I don't particularly like how the Labour party is run. I really don't like the hang 'em, flog 'em and spy on 'em views that are prevalent on the right of the Labour party. I do like some of their policies. I would prefer Corbyn to May, but I'd not be happy, because, while I'm confident that more or less the right things would happen with education and benefits and the NHS, I'm not at all confident that the right thing would happen with Brexit. Which would mean that Labour might struggle with trying to run a reforming programme while a) being distracted by Brexit or b) being distracted by the economic consequences of Brexit. Neither of which would do them much good. This is where I think PR of some form would help out - having loose coalitions on important issues would probably help build a Britain for the many, not the few, and encourage consensus politics over extremism.

I really didn't like the tendency for the press to consider Corbyn as Lenin's best mate, with no grip on reality. He clearly has a lot of popular appeal. He's clearly got a grip on what some popular policies look like. Perhaps Labour would have done even better to support him a little more. But perhaps centrist Labour should consider the idea that being bland shitweasels, with a dubious record on civil liberties and bombing the shit out of the middle East, isn't sufficient to make up for current party unity on the NHS, and that finding some morals in the back of a dusty wardrobe (however improbable that may be, especially considering the kinds of things you can find in wardrobes, like anti-Muslim monarchies) might just improve your electoral chances. Also, apologising for the Iraq War, and vowing to pay more attention to popular movements, might go some way to restoring Labour in the eyes of people like me, who were frankly horrified by their approach to this area.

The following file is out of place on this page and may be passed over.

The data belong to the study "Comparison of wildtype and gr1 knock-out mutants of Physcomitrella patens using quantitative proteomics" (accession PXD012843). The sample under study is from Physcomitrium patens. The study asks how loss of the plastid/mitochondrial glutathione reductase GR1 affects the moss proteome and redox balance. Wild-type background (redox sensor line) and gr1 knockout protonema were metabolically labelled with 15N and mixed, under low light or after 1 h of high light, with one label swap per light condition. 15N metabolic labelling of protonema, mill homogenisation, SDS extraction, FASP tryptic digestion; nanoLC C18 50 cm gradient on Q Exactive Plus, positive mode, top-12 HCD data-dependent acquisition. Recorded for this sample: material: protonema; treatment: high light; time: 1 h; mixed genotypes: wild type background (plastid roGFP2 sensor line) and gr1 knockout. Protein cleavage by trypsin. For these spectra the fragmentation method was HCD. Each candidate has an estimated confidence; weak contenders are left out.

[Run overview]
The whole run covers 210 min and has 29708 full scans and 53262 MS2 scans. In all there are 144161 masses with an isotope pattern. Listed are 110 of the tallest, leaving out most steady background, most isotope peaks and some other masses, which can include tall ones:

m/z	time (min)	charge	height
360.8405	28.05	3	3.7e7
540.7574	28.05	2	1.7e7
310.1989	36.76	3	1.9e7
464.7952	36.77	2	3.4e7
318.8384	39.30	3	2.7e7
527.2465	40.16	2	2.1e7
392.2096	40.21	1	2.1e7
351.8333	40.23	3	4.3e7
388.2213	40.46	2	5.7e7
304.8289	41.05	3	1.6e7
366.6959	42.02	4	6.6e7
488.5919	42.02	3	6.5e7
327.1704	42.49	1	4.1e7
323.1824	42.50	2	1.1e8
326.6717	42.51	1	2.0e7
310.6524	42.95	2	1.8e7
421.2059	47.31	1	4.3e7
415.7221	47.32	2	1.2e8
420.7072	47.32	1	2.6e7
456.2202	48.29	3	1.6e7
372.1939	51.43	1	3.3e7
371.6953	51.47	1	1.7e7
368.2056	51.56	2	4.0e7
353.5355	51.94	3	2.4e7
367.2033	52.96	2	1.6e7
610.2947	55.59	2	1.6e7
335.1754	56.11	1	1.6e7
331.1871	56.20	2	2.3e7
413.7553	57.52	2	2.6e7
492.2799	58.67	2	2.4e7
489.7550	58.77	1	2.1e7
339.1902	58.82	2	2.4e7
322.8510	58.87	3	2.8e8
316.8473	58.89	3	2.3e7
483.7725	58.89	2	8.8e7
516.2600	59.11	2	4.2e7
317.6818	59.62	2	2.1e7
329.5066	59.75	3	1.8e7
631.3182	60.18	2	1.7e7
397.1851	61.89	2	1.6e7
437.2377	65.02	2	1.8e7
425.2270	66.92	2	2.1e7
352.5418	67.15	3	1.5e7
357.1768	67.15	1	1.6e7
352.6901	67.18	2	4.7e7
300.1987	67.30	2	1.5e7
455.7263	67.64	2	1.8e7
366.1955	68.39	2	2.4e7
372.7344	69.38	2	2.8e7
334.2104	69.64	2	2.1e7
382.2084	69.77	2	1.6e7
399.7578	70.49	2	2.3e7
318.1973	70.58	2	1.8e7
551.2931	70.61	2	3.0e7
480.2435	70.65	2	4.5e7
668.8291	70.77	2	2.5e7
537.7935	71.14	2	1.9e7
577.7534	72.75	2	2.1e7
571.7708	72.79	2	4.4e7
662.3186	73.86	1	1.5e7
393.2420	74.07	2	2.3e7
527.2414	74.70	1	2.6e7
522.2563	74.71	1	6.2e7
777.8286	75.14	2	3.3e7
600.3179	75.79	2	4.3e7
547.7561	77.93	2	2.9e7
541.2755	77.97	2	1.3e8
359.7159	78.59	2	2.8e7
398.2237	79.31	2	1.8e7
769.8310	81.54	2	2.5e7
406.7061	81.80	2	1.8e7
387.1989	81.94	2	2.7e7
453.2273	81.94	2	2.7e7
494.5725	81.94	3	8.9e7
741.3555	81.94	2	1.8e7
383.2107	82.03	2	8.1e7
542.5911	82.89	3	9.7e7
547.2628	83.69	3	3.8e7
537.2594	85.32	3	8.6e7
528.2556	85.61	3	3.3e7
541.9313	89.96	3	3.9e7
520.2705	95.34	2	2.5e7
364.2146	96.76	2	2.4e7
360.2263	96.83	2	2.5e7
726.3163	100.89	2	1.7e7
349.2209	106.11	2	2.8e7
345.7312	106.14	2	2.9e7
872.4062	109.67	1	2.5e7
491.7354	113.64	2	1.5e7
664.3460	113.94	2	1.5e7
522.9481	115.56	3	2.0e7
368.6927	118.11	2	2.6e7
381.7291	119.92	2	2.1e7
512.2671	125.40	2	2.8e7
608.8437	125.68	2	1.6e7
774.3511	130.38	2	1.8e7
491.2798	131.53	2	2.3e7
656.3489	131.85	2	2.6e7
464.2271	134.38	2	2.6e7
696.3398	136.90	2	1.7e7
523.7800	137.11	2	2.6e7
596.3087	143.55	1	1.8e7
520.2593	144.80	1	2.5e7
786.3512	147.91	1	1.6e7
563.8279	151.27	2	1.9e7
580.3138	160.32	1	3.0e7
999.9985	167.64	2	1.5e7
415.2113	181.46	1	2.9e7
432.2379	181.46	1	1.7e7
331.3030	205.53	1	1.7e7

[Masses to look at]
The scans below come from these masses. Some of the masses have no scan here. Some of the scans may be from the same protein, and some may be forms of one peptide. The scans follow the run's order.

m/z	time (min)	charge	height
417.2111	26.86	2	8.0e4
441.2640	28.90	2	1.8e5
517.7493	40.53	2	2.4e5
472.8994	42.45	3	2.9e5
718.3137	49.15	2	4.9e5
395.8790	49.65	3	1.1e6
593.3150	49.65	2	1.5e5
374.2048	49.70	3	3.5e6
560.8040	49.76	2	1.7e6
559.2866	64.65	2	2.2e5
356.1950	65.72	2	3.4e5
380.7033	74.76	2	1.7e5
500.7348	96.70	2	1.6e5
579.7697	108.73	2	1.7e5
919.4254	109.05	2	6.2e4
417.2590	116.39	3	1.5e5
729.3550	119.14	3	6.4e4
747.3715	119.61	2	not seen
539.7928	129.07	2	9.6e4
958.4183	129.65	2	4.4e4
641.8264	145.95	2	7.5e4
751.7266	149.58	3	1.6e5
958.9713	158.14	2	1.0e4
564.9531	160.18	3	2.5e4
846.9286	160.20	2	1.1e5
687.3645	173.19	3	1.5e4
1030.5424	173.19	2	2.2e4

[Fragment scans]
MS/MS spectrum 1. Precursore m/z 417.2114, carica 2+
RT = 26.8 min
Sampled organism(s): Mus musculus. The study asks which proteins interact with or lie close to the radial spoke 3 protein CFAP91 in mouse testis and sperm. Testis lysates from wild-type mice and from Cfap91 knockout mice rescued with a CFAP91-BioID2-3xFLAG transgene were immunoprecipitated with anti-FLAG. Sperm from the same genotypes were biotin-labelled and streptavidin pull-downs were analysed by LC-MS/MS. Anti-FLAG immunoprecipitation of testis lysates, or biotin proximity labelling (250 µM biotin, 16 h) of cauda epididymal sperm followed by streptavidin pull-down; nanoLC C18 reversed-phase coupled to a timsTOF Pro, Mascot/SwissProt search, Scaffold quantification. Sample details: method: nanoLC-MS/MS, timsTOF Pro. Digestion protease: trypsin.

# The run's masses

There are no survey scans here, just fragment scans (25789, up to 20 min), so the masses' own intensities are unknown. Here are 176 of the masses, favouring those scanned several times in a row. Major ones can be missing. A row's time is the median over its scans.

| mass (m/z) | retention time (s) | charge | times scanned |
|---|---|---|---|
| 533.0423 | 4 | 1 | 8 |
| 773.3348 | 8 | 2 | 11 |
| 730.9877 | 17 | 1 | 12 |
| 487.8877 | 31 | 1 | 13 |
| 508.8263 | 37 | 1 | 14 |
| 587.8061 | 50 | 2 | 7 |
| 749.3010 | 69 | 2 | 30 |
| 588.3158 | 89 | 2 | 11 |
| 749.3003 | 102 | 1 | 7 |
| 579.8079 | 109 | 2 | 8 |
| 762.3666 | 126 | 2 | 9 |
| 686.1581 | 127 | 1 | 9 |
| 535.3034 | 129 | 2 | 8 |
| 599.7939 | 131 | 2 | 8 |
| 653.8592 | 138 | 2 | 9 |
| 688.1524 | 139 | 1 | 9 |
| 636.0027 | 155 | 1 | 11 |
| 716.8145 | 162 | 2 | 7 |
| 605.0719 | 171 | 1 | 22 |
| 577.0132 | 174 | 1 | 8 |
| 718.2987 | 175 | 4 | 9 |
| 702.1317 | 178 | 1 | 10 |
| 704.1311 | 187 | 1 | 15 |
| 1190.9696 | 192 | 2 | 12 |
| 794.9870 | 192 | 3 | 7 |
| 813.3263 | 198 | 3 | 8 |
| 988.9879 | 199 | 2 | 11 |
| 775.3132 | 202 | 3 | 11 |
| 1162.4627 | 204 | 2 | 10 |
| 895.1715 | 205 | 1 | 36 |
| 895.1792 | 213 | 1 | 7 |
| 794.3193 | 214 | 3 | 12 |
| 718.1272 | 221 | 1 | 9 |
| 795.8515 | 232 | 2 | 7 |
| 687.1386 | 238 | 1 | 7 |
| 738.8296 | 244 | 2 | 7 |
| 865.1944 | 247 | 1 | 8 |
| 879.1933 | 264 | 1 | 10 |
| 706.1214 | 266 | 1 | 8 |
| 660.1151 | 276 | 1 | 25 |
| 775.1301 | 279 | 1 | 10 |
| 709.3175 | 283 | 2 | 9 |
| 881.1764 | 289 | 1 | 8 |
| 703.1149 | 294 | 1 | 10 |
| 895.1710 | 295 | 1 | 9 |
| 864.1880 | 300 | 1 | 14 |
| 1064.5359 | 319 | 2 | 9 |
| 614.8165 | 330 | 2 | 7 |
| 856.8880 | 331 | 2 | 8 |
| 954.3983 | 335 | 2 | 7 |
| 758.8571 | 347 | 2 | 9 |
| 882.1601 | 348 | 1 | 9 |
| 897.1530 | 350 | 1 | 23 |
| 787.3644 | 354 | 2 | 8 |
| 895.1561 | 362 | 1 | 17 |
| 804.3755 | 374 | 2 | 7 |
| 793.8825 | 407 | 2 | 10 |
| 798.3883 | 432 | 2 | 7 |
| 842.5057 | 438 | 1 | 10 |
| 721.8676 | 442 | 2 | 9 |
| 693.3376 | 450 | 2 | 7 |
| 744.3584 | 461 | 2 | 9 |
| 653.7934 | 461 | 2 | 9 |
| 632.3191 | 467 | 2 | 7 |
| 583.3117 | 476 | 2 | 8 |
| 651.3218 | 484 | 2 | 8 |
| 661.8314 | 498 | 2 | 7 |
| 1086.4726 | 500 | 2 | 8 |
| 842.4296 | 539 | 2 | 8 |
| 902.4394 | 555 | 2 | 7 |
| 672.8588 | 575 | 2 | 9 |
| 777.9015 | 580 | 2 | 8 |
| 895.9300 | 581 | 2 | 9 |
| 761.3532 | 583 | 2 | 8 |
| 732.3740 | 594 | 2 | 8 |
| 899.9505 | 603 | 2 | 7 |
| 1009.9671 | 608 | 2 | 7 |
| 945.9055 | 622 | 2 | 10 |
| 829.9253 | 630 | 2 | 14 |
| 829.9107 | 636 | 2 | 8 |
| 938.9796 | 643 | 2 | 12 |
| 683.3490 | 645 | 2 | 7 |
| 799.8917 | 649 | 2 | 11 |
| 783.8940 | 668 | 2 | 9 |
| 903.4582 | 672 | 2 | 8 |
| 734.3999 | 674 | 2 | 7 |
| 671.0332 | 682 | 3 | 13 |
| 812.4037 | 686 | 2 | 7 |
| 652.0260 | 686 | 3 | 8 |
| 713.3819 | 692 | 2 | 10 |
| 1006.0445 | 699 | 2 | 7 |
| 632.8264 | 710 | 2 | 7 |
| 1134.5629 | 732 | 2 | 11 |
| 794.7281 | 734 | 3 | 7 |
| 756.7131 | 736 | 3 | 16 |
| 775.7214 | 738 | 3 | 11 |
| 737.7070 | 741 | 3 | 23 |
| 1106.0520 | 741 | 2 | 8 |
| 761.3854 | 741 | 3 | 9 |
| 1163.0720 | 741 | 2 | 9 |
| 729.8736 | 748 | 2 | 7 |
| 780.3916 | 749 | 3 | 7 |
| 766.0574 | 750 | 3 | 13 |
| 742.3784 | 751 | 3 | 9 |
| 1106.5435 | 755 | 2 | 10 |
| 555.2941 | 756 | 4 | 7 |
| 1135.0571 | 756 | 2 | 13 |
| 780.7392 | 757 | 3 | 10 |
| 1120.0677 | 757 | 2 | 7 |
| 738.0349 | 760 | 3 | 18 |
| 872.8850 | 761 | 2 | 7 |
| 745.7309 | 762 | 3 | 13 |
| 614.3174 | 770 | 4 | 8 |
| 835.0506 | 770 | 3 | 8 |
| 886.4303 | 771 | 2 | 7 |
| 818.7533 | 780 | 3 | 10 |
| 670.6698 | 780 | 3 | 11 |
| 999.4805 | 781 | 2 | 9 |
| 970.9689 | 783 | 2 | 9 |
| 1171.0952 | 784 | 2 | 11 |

Therefore, Labour's next steps should be for the Blairites to do a bit of soul-searching, and try to find it in them to understand that Corbyn has powerful appeal, and why that is. The whole Labour party should commit to PR, and implement it, even if they win a majority of Blairite proportions. We've shown over the past decade why reneging on this wasn't necessarily in Labour's interests. Also, this would then allow the Labour party to take stock on whether they really are one party, or whether they are two parties (Momentum and Blair Lite); if they did decide they were two parties, this would be less terrible for left of centre politics.

I think the Lib Dems did badly in Cambridge mostly because of the student and transient populations. Many of those won't remember Julian as a constituency MP before 2015. His own votes on tuition fees will have been overridden by Labour's promise to remove them. The pro-EU stance is already well covered by Daniel Zeichner. And Julian did vote for some of the worst benefits cuts as part of the coalition government, which is a perfectly legitimate reason to prefer Zeichner, who didn't have to even think about that, given he was a member of the Opposition. (Aldabra's also pointed this out - I did think of this at 4 in the morning, but curiously I decided not to write it down at that time...)